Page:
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2. Omens and Dreams
Callista led them along the riverbank to their camp, a small collection of tents two hours north of Ekrido, masked from the road by an overgrown ridge. Burny attempted to interrogate her along the way, but she hushed him quite forcefully and said they all needed to be on their guard until they were safely away from the city.

Once they were seated around a warm fire in one of the tents, however, she proved to be very amenable to answering their questions. They had, after all, proven willing to abandon their honorable life in Ekrido for the thought of “doing the right thing” and helping to feed hundreds of starving people. Or, at least, most of them had. Burny was still dubious as to whether he’d made the right decision, and once Callista opened the floor for questions he leapt right into action.

Callista answered everything patiently, explaining how, while Ekrido luxuriated in the bubble provided by the Baron’s farm, much of the rest of the world was suffering from crippling famine and drought. Although there were those in Ekrido who knew of this truth, the ruling nobles were quick to silence anyone who spoke out too loudly which led to most of the public living in blissful ignorance of their neighbors’ strife.

None of the party were too happy about this revelation, and Veu, in particular, was furious about the fact that information had been kept from her. Growing up in an enormous library, she was raised to believe that information should be freely available to any who look for it, and the fact that something so huge was happening just beyond the corners of her awareness pissed her off to no end.

Callista also expressed concern that the Baron was up to something nefarious. From a political standpoint it would make more sense for him to distribute the food, thus gaining political allies. By hoarding the food he was turning Ekrido from a cultural capital into a tyrant city.

Burny asked how she and her ragtag band intended on unseating the Baron – one of the most influential nobles in the city, and she responded that, for the moment, they had to focus on simply stealing enough to feed the people of Onoln (their home, one town to the north of Ekrido). However, if the party should be inclined to assist them then perhaps they did have a chance of discovering his treachery... and if they publicly discredited the Baron then he wouldn’t be able to follow through on his threat of barring them from good society in Ekrido for abandoning their post...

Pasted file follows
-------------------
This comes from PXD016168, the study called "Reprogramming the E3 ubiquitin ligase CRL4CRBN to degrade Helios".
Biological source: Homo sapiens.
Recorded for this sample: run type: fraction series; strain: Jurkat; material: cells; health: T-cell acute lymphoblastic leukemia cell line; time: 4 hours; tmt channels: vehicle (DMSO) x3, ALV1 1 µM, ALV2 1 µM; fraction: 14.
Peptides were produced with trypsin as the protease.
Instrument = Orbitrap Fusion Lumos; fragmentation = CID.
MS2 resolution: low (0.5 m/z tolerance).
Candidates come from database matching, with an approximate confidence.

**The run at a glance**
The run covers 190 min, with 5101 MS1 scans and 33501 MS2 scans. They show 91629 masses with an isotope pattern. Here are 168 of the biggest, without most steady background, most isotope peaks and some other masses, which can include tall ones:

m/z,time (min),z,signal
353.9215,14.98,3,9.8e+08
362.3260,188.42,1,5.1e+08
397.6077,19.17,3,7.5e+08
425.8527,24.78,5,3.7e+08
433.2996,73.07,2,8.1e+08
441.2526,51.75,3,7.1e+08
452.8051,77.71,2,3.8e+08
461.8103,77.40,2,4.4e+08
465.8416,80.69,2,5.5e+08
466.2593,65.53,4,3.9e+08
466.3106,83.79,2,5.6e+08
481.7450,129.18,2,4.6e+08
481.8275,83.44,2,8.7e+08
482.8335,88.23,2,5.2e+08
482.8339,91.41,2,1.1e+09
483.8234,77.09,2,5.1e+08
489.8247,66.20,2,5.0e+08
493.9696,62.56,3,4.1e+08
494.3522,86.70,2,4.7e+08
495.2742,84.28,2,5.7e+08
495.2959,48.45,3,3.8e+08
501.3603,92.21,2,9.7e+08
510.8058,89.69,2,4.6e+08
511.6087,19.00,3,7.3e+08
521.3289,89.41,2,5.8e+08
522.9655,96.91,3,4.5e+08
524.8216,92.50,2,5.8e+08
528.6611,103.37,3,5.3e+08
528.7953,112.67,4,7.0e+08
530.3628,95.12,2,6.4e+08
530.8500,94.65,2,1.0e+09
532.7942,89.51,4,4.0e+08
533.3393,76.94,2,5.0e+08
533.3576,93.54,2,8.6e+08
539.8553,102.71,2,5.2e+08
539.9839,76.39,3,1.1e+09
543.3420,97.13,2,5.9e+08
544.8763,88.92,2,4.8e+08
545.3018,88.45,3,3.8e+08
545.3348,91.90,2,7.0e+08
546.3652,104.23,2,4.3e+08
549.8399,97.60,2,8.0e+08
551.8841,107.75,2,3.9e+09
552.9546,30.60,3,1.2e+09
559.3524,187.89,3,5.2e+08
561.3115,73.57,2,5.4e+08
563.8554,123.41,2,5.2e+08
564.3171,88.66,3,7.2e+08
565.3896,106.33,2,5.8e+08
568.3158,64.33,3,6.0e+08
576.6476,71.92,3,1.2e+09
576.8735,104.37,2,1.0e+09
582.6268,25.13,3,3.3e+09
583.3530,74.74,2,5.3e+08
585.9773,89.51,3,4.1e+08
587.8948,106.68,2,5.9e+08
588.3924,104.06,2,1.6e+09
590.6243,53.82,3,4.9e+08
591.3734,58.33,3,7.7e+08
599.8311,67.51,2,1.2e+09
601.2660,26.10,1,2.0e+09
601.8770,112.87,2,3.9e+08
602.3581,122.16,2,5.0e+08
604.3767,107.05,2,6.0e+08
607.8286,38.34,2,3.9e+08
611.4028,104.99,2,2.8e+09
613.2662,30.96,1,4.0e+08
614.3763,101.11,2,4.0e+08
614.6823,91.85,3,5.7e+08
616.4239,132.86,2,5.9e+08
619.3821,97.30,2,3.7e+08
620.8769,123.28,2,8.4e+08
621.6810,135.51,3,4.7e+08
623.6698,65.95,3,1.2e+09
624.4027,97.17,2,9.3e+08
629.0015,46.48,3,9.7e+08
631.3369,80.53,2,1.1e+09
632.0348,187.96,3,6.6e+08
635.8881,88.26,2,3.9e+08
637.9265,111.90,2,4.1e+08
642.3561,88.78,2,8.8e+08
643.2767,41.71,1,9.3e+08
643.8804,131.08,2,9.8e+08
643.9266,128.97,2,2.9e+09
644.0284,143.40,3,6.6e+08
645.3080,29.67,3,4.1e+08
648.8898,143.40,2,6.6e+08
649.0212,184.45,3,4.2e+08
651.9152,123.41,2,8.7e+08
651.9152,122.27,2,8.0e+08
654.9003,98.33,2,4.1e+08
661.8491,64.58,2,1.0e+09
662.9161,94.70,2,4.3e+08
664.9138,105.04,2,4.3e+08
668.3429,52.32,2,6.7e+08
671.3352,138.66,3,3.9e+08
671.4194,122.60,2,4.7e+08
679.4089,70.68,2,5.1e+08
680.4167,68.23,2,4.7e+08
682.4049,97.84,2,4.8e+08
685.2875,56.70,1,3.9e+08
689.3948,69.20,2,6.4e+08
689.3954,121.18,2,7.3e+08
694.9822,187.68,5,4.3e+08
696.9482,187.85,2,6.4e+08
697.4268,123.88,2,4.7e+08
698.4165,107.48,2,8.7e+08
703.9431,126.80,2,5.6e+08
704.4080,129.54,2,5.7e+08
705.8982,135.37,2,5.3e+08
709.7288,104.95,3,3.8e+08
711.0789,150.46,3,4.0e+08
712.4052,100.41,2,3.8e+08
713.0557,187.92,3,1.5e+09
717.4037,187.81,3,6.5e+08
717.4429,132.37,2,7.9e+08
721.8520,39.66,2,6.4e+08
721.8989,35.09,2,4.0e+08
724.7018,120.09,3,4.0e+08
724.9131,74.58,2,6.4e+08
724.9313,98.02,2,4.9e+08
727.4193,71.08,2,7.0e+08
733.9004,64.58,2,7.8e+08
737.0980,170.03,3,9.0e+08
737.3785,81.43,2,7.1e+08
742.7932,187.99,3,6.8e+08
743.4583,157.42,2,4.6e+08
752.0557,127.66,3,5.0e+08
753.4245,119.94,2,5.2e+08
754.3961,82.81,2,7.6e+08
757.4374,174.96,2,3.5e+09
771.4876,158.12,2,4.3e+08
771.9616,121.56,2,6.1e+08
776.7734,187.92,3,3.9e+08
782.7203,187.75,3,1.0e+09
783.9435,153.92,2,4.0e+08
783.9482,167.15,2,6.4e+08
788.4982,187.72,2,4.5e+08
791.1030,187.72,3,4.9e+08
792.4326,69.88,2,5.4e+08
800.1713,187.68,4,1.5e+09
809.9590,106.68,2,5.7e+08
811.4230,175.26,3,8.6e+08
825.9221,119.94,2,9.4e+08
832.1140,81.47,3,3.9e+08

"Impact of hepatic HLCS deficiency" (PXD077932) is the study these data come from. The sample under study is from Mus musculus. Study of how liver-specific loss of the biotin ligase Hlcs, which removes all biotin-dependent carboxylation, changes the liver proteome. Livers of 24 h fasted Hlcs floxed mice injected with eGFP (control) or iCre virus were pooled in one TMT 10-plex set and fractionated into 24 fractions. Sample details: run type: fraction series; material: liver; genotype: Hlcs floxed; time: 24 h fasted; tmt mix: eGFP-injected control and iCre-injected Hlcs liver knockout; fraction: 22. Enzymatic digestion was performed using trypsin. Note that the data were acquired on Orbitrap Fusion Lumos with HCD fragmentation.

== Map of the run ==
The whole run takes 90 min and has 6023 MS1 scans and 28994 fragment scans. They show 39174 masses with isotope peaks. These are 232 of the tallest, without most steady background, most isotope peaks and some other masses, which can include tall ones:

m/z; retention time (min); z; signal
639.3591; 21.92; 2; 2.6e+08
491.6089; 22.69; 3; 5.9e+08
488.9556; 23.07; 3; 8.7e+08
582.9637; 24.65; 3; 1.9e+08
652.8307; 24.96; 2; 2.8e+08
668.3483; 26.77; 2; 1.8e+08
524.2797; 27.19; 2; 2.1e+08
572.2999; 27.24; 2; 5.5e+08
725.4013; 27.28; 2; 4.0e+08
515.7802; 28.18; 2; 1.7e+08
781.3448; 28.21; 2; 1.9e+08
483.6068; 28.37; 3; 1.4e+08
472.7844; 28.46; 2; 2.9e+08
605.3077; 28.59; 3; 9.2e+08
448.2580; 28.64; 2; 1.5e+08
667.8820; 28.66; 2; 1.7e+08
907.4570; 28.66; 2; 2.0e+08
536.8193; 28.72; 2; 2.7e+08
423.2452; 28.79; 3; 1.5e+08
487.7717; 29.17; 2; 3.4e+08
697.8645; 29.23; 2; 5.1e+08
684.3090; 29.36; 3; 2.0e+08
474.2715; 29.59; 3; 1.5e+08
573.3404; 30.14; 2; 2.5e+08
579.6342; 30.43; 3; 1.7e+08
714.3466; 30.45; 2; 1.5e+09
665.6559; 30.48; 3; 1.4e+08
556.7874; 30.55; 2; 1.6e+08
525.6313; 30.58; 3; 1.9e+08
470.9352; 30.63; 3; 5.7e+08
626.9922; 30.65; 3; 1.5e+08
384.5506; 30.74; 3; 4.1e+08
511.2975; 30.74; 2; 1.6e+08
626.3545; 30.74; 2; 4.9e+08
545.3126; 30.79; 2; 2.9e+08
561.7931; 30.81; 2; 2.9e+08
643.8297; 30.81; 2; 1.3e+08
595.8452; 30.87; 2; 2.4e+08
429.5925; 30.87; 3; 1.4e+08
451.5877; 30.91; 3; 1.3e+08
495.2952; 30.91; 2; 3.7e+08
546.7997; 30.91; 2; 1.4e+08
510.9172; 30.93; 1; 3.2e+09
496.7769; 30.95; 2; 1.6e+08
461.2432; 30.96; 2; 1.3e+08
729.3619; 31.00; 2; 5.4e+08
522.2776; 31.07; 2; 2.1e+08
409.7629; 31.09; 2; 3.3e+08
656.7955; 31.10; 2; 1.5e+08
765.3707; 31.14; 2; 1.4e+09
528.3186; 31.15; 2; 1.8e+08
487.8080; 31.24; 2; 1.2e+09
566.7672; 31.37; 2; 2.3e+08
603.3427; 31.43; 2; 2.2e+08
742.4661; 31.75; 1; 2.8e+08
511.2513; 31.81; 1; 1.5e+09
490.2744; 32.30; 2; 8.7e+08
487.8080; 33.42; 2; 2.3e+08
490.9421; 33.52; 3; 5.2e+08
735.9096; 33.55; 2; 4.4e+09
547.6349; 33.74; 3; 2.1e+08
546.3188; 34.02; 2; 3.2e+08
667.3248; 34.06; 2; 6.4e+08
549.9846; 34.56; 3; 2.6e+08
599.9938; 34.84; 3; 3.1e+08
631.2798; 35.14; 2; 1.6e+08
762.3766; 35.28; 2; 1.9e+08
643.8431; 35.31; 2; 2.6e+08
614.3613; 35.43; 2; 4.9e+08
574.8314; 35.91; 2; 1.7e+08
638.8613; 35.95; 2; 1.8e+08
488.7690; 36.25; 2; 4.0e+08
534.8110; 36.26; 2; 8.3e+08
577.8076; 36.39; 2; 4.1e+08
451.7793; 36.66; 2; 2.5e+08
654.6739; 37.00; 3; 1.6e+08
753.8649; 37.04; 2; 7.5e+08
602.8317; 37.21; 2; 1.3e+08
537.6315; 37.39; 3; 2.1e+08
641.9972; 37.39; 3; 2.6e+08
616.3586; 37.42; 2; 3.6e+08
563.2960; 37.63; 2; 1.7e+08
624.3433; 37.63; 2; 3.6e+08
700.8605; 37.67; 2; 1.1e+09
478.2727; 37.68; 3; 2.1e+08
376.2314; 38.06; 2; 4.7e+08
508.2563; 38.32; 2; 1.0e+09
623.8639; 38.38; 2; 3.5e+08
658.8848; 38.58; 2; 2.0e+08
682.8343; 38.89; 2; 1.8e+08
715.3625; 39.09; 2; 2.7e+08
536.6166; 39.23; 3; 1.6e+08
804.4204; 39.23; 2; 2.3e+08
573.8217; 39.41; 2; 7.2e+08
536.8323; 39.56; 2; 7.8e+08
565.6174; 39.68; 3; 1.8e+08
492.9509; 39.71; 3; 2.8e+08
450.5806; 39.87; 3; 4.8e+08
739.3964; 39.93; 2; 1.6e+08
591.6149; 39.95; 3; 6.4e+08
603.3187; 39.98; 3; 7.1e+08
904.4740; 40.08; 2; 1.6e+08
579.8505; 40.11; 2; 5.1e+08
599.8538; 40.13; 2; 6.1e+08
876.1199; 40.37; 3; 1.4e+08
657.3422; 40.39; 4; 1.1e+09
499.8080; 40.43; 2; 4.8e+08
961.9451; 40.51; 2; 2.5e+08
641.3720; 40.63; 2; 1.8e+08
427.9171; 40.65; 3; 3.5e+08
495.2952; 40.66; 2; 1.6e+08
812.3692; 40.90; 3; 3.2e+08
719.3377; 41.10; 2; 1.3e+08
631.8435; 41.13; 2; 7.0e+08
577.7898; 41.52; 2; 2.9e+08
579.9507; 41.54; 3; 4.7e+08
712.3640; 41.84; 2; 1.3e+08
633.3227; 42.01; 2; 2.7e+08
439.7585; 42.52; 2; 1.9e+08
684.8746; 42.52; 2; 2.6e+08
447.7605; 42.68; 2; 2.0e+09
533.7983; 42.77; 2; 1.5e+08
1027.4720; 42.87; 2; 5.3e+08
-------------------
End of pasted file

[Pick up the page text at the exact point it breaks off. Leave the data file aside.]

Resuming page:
The players put a pin in that and continued with their questions, curious as to how Callista had been able to so successfully sneak into the Baron’s storehouses to begin with. That’s when Callista explained what would perhaps turn into the biggest mystery of the session: when first they came to Ekrido intent upon getting some food for the people of Onoln, an elvish druid named Hymnara Ebi met them on the road and offered to aid them. Naturally they were suspicious, but she proved trustworthy and it was she who cast Pass Without Trace upon them, allowing them to sneak past the guards. Now, every time they are near the city, Hymnara somehow knows they are coming, meets them, and hides their passage. They have come to view it simply as a gift from the gods.

Metis, as a druid herself, had some passing knowledge of Hymnara, and was able to share that the woman operated a small pineapple farm in the south of the city (although the Baron had a monopoly on basic necessities such as meat, grain, and dairy, a number of small specialty farmers were still necessary to fill in the gaps). She related that the woman seemed to have no interest in anything but her farm, and that it was uncharacteristic of her to involve herself in a political situation like this.

At this point the group decided to take a long rest, and Callista offered them one of the tents to sleep in. Ewan, however, hung back to speak with his mother privately. He related to her that, several weeks prior, his father Tavish had died, a fact which she had not known. He also informed her that there were signs of necromancy around their homestead in the woods and asked for her help in rooting out this evil.

Callista was quite subdued at the news of her husband’s death, and it suddenly registered for Ewan that she had called Tavish her “husband.” (the backstory Ewan’s player provided me was that Tavish and Callista had had a simple fling, and that Callista had left Tavish to care for their child in his isolated homestead while she went back out into the world. I decided to complicate matters somewhat...)

Ewan told Callista what Tavish had told him of his upbringing (namely, the backstory the player had given me), and then Callista related her version of the tale:

My father was a merchant named Nidaar Rowland, who was one of the chief suppliers to the frontier town of Onoln. Growing up travelling with him felt like an adventure – we were always on the move – and he may have been a little lax at encouraging my restless spirit. Tavish was one of my father’s customers. Oil and salt, that’s all he ever bought. I thought he was a man of mystery, and more than once tried to engage him in conversation – perhaps slightly flirtatiously – but he always evaded my inquiries. After years of this, seeing him not more than once every several months, I decided to follow him home. I bought a charm from a local druid that hid my steps from his eyes, and I trailed him. Imagine my surprise when he left the town and began hiking up into the mountains! Anyone should have known that to wander into the mountains alone is suicide, and yet he walked on fearlessly. Well, long story short, the charm hid me from human eyes, but not from the eyes of the wild. And whatever mysterious force protected Tavish from the dangers of the forest certainly didn’t shield me. He saved my life and took me back to his house, the same house where you were born. I decided to stay, and he didn’t object. My father was saddened to see me leave, but he was a devout follower of Waukeen, and the way of Waukeen has always been to take what comes. At any rate, I was twenty six at the time and he had probably known for some time that this day was coming.